The Newest Gadget for Healthy Desserts


Healthy desserts reward healthy eating.
Photo credit: LoriHorwedel / Foter / CC BY-NC


You have to know what is in  your food to eat healthy, which means you’ll probably do more cooking, in your own kitchen, than trusting others with your fat and sugar intake. When I started my healthy eating quest, I realized that my kitchen wasn’t ready. Pots, Pans, a coffeemaker, and a stove were not enough equipment for chopping and shredding vegetables, and my refrigerator’s freezer was not appropriate for long term storage. Most of all, I needed a pantry of some sort, to store dried beans, rices, and bulk packages of herbs and seasonings.

Thanks to Ferratum UK, I have transformed my kitchen into a healthy eating paradise. After buying my freezer and food processor, I had enough left to get something special, so I bought a Yonanas 986 Elite Healthy Dessert Maker. After all, healthy eating doesn’t have to end pleasure, and I want to reward myself for changing my eating habits. Serving healthy desserts to family and friends may help convince them to join my cause, as well! I haven’t tried my dessert maker, yet, but I’ve invited a friend to join me for its maiden voyage.

Healthy eating shouldn’t feel like a punishment, especially with permanent changes. How do you reward your healthy eating habits?


Eating Healthy During the Holidays

Healthy eating does not end during the holidays.

Temptation is never as great as it is during the holidays. From the week before Christmas through New Year’s Day people binge, load up on carbohydrates and indulge themselves with Yorkshire puddings and Pecan pies. There’s a reason that weight loss becomes a frequent goal folded into New Year’s resolutions. While most of us feel that dieting means, by necessity, denial and frustration, you can eat what you like without gaining 20 pounds.

Prioritizing your choices while standing before a holiday buffet spread or sitting at the family feast makes the difference. Scan the table for leafy green salads and/or foods you eat the rest of the year, and get them on your plate before you get anything else. Once you have your healthier foods in place, fill the rest of the plate with tiny tastes of foods that are rich, creamy and sweet. What’s a tiny taste? About 1/4 of the size of your palm, or around 1 mouthful.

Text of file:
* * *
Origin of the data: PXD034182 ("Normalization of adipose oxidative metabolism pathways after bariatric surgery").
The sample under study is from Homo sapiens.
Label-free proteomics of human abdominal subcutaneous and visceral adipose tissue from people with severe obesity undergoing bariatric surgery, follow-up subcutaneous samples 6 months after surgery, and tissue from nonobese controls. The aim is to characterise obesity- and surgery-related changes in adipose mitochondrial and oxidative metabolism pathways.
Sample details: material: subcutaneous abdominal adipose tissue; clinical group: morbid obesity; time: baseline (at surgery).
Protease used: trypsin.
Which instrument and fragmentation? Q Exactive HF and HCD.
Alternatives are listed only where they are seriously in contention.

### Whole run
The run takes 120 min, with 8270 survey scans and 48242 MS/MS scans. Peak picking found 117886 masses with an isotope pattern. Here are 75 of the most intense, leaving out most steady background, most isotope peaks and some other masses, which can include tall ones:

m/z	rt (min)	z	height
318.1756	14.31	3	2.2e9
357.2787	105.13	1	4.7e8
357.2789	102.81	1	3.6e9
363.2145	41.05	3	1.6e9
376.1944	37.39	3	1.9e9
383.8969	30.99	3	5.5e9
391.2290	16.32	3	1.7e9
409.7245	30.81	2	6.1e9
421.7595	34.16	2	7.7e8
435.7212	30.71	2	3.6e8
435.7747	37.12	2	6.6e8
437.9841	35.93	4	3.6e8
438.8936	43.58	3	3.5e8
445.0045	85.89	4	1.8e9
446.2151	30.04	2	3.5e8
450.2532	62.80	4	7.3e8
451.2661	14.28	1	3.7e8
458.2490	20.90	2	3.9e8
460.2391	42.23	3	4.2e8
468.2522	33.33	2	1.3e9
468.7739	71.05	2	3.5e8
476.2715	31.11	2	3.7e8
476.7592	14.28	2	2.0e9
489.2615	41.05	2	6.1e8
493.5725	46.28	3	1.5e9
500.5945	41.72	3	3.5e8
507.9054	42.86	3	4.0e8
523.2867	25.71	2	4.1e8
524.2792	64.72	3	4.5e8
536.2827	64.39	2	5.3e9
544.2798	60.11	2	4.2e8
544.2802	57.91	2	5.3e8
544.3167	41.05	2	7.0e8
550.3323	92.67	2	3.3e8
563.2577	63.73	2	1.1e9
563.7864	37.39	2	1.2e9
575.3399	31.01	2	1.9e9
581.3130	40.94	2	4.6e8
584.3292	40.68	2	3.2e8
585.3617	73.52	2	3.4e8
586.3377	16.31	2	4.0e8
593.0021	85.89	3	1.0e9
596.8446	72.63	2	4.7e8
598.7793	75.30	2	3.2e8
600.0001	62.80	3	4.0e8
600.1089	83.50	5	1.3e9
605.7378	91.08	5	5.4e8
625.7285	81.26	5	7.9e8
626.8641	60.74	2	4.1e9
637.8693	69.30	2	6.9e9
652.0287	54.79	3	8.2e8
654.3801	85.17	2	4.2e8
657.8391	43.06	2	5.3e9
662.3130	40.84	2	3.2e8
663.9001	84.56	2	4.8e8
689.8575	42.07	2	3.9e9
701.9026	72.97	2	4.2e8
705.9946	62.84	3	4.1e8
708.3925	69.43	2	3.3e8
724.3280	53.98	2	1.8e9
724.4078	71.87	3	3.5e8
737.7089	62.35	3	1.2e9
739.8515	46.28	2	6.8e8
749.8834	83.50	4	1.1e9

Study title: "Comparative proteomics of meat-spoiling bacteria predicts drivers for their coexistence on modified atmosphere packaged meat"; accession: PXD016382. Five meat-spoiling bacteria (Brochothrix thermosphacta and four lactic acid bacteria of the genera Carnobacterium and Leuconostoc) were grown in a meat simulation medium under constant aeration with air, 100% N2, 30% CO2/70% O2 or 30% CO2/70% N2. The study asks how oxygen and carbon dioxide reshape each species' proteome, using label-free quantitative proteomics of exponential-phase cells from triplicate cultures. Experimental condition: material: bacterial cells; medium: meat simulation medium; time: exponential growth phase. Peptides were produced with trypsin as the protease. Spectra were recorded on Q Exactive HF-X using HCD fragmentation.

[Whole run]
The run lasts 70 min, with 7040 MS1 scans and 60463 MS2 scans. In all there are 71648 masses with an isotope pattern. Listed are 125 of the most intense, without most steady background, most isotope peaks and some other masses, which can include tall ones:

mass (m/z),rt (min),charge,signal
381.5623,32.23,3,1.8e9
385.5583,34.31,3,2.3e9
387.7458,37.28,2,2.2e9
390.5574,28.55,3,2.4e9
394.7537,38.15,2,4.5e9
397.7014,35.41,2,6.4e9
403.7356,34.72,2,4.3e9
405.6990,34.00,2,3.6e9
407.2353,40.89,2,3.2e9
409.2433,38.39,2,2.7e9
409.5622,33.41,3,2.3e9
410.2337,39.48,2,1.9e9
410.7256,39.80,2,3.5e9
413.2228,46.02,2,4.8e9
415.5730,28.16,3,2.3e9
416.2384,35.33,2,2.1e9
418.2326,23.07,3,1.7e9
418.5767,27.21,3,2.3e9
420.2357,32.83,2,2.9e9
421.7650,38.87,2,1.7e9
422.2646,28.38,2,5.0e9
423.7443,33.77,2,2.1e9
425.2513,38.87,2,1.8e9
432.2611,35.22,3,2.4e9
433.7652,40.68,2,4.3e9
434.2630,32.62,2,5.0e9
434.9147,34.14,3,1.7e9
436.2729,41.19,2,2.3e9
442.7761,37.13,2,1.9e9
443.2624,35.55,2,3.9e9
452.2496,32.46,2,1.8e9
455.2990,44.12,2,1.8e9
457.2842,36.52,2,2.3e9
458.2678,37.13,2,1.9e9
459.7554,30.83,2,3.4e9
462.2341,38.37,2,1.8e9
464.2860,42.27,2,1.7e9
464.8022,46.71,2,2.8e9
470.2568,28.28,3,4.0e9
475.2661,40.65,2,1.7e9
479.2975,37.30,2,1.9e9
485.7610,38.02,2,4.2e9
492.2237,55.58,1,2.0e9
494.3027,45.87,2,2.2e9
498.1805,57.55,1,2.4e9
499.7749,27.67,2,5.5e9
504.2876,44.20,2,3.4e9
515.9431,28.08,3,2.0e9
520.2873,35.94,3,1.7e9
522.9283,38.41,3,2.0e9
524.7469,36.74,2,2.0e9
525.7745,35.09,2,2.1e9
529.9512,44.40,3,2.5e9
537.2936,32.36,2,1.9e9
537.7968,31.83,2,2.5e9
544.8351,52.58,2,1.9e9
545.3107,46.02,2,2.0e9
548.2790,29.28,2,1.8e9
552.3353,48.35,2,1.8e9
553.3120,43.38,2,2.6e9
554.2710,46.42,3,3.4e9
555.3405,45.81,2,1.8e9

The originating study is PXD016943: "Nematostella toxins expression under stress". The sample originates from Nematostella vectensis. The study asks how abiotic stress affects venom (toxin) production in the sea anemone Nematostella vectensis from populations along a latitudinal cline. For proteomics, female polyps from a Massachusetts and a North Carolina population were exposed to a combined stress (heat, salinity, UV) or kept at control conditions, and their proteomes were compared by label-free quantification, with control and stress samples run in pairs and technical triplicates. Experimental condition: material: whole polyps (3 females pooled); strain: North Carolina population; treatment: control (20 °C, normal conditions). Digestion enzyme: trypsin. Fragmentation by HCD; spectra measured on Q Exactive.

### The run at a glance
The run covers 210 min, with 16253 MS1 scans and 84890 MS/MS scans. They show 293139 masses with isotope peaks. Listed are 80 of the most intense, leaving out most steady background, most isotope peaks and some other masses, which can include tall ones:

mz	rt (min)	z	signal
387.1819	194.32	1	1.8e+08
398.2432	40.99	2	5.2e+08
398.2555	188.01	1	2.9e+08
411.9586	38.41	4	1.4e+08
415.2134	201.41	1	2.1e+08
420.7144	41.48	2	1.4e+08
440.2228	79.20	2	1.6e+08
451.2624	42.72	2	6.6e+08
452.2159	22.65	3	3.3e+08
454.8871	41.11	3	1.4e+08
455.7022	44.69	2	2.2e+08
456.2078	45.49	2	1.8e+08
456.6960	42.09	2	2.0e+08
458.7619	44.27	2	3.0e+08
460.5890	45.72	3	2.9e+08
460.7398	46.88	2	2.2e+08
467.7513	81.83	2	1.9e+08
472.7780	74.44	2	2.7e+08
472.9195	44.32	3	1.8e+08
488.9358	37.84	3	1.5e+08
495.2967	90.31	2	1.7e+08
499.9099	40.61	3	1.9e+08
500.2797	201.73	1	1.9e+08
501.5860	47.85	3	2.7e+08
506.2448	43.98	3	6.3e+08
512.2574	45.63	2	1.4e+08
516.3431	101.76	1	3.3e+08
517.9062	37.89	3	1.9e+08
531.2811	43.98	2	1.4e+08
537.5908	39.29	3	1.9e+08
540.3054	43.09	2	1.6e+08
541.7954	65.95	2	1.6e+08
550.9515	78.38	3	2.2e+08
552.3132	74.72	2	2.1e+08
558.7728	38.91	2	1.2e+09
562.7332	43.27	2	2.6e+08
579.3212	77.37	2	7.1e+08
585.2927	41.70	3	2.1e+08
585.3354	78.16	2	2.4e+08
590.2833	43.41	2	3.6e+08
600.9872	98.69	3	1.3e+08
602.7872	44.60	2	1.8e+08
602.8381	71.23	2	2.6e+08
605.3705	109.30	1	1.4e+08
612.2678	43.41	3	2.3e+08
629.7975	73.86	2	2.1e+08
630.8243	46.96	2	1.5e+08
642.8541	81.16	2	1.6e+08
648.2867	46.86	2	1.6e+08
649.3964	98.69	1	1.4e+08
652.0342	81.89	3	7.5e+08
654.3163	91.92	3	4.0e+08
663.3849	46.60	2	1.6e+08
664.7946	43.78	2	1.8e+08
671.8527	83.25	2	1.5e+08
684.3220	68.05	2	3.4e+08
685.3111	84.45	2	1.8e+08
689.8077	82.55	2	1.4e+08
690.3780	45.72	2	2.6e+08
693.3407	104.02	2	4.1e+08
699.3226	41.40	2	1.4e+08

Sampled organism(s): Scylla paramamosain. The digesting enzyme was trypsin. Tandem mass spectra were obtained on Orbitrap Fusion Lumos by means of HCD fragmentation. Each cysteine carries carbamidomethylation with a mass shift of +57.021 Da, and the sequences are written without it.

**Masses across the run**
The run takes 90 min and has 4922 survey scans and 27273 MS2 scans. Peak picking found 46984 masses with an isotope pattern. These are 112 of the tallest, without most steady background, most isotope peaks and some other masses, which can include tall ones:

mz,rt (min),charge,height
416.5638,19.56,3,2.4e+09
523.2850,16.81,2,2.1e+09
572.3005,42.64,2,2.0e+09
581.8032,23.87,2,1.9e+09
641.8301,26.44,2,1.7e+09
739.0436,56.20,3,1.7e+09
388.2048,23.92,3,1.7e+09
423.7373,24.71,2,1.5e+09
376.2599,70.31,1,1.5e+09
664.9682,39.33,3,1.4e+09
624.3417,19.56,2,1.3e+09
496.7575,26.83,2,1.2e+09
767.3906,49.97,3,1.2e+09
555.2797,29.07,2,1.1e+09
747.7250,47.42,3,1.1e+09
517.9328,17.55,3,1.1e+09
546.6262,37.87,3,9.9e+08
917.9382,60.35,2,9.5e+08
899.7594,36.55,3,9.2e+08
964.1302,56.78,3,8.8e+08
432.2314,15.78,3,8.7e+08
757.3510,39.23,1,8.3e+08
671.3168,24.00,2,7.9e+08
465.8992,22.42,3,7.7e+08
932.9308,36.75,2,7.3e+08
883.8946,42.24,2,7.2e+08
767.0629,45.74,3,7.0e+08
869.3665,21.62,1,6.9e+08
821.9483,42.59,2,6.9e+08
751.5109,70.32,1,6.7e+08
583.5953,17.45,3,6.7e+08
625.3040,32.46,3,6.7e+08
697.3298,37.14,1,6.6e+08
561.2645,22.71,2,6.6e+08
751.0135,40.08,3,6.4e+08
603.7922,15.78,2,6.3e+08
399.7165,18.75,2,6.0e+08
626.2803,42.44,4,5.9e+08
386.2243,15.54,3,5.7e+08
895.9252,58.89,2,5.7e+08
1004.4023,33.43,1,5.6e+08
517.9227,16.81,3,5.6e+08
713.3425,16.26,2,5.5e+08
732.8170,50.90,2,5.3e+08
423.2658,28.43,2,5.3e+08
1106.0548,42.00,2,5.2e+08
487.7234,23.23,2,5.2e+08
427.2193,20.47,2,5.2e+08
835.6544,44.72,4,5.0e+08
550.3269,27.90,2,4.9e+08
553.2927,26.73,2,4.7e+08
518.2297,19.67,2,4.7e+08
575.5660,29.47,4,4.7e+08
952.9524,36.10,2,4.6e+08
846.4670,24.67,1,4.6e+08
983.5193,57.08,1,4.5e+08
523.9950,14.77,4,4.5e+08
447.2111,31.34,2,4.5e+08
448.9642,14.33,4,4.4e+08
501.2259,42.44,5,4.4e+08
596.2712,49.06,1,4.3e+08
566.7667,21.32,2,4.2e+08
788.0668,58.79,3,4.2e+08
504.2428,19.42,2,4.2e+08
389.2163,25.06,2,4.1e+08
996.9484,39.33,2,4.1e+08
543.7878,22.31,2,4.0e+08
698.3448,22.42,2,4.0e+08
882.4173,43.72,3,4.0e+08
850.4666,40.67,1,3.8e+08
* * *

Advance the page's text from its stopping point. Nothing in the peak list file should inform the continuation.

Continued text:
Eat slowly. It takes a while, about 20 minutes, for your brain to realize that your stomach is full, so eating slowly makes overeating less likely. Thoroughly chewing your food and devoting attention to its flavor makes less food more satisfying.

If you make these changes you are more likely to end the holidays wearing the same pants size you wore 3 weeks before they started!

Goodbye, food pyramid. Hello, plate.

The UK has long instilled the food pyramid in the minds of young children. At a young age, the NHS has enforced a healthy diet in an effort to battle obesity, heart disease and diabetes. The first food pyramid was developed in 1974 by Swedish nutritionists. America quickly followed suit when its Department of Agriculture marketed it in 1992, then reinventing it in 2005.

The reinvented food pyramid
The reinvented food pyramid

However, by 2010, nutritionists decided that the food pyramid was in fact contributing to health issues, particularly in young children. For example, instead of daily plentiful servings of fruits and vegetables, the pyramid suggested more carbohydrates such as rice, bread and pasta. As the body breaks carbohydrates down into sugars, doctors and nutritionists felt like this was misleading.

UK nutritionists are following suit and have modified the food pyramid to reflect a dinner plate. The plate encourages portion control and decreases the amount of carbohydrates to be consumed in a day. For example, fruits and vegetables now have the lion’s share of meals. The amount of dairy has slightly increased, while the amount of red meats has decreased.

Following new plate guidelines will help with weight control and give people the proper nutrition that their body needs.